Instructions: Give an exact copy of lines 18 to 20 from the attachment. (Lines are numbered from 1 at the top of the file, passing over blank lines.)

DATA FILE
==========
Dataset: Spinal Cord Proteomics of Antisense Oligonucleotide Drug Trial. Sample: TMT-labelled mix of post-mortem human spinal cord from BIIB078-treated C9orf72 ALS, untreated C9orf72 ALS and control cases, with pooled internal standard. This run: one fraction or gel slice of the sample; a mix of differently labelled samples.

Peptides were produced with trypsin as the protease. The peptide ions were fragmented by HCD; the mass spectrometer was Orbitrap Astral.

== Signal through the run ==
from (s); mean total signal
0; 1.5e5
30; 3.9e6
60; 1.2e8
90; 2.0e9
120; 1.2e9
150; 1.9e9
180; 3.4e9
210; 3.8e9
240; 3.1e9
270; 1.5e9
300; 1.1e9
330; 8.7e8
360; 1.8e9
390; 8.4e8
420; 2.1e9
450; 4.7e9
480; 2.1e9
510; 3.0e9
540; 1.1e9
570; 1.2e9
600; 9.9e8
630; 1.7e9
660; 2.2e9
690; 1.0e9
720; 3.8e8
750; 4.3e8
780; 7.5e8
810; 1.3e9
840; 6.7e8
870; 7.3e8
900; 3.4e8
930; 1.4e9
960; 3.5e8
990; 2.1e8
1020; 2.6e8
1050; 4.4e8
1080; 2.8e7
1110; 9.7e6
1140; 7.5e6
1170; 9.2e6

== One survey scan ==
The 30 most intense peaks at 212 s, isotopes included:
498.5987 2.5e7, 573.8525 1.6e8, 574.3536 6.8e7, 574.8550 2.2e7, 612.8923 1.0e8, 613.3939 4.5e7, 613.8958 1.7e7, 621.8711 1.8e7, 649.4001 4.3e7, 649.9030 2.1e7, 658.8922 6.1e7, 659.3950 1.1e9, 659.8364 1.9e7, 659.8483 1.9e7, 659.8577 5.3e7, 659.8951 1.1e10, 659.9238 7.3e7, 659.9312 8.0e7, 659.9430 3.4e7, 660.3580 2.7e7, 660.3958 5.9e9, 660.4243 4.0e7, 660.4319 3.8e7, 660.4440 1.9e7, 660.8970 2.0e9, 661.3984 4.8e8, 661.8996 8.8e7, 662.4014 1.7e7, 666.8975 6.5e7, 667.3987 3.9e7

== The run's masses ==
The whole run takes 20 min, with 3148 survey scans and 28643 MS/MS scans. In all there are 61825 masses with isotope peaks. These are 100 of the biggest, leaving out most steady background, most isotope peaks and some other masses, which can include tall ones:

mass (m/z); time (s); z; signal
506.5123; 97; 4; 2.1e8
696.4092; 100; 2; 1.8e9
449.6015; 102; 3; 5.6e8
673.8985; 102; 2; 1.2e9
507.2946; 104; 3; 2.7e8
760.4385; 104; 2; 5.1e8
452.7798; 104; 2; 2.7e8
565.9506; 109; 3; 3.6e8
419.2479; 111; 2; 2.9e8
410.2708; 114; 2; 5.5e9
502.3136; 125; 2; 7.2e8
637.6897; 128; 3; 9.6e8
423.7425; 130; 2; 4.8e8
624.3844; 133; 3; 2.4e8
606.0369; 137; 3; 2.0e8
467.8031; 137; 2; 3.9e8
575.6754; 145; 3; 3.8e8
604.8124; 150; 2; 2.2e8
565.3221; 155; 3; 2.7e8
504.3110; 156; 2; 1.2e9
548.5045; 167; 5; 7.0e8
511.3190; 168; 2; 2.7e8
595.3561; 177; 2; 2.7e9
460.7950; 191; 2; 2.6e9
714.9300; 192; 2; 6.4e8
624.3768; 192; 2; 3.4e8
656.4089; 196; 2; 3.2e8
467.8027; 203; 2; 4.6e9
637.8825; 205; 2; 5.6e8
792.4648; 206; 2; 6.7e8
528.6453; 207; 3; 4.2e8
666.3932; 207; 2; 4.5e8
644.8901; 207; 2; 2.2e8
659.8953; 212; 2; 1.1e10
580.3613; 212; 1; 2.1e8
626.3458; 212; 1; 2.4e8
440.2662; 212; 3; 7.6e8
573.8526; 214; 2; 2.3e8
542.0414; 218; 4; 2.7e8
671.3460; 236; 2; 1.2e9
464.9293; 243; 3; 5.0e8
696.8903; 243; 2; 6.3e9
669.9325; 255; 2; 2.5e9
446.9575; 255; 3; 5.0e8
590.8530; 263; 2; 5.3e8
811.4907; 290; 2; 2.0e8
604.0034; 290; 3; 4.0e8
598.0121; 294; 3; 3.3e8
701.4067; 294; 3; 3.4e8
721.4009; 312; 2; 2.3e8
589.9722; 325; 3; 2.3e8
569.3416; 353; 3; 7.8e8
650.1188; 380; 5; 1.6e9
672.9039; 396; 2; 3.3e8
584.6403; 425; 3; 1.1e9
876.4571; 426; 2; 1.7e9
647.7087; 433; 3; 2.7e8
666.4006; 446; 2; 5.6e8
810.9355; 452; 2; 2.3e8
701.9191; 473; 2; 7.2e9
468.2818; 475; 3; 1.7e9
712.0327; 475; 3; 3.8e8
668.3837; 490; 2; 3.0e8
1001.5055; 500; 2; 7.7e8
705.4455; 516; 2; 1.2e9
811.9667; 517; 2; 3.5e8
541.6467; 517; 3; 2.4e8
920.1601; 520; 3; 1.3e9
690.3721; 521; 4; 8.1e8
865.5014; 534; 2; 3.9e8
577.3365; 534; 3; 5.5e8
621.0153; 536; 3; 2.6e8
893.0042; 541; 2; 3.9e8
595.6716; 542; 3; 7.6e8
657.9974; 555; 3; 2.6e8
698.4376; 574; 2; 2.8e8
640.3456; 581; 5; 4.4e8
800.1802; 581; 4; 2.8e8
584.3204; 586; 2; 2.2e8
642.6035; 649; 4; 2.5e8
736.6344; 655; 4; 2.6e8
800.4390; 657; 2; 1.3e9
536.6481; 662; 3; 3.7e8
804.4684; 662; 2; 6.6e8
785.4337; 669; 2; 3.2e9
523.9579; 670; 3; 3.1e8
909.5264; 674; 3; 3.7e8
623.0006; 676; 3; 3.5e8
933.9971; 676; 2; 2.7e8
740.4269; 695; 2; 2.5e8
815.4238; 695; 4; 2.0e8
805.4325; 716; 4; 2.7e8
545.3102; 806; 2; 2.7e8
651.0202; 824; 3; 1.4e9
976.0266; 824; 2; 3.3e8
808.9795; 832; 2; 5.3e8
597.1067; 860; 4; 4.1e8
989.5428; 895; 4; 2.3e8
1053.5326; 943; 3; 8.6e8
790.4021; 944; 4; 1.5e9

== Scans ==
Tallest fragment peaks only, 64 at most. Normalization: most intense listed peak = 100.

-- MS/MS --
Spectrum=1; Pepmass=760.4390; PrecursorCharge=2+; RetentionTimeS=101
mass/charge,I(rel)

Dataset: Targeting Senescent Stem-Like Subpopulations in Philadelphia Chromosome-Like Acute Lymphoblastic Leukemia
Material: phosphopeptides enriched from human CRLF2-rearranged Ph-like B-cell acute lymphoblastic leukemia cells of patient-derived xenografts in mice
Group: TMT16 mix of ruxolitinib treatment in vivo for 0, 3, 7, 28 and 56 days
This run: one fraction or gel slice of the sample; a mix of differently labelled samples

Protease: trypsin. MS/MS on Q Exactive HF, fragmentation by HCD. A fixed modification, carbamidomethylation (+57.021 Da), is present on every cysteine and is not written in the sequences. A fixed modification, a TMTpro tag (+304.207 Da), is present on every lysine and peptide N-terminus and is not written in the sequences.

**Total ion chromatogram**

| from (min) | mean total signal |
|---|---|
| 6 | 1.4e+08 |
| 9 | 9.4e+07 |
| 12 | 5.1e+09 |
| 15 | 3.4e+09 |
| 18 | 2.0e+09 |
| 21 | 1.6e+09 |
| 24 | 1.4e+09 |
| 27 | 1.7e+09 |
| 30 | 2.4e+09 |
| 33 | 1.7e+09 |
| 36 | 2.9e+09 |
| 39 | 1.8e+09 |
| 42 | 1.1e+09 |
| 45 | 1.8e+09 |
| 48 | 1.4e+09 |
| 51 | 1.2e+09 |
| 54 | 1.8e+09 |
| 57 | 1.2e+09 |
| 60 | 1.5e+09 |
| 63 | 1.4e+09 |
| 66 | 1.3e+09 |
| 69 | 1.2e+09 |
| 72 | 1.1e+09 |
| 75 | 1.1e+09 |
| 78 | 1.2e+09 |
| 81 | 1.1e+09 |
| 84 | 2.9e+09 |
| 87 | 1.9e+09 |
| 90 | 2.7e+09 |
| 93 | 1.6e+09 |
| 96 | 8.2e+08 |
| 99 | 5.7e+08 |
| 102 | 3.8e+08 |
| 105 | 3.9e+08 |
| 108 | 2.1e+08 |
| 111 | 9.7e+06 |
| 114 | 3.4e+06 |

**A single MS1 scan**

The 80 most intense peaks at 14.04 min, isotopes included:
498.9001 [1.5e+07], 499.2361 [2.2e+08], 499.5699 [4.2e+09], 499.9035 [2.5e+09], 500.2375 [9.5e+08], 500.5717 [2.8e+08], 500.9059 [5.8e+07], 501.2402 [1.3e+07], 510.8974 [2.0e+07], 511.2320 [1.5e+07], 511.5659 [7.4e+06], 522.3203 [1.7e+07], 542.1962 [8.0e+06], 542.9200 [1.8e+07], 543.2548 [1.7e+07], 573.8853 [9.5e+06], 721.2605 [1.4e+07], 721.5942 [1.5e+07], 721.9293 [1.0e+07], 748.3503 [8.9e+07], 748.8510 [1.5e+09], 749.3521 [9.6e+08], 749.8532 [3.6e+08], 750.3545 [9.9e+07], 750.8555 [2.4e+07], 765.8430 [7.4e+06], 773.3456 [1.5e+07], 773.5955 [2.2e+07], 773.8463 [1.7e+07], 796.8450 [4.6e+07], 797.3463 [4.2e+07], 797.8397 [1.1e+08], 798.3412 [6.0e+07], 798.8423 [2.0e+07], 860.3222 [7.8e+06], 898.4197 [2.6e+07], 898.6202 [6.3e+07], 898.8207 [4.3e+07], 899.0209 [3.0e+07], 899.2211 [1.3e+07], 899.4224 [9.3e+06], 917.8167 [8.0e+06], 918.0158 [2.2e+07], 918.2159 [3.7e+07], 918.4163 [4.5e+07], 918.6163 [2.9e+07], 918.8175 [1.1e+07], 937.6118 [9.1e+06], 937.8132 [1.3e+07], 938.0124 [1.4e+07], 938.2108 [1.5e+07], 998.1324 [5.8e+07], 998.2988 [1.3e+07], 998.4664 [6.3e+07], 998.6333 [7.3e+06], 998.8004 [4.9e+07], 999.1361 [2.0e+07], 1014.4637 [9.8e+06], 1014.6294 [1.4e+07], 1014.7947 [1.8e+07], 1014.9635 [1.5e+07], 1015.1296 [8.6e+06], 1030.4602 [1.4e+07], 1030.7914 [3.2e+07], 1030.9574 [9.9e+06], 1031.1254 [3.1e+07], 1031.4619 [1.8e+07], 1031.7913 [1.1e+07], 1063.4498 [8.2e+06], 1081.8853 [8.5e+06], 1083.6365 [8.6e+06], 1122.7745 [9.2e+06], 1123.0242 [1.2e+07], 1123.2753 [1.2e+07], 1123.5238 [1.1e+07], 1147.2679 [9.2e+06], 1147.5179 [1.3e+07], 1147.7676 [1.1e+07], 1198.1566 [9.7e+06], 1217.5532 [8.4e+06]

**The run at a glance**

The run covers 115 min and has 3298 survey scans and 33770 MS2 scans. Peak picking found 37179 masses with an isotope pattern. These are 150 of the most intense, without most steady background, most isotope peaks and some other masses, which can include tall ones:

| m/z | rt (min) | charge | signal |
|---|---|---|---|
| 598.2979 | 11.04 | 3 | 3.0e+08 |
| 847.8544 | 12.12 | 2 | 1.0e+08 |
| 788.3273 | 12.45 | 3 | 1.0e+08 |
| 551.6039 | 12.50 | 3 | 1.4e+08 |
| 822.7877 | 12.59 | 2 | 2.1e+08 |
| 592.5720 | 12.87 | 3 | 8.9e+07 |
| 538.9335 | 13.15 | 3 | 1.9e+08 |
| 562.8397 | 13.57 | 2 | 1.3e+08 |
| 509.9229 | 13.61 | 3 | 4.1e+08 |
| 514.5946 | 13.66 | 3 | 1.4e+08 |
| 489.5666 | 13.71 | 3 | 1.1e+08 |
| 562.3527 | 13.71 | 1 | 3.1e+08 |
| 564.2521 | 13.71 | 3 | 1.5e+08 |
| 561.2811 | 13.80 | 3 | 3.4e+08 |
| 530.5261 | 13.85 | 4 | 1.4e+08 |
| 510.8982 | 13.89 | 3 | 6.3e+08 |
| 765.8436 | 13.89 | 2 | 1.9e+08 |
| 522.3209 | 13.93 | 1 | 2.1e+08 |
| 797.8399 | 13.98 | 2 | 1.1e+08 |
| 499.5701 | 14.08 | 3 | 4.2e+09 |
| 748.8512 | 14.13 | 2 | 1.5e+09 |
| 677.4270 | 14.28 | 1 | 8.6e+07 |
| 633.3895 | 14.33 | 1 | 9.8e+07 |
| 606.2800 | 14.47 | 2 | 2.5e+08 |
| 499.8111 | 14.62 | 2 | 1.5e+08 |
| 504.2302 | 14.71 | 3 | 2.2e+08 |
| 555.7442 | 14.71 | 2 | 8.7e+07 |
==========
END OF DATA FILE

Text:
390; 8.4e8
420; 2.1e9
450; 4.7e9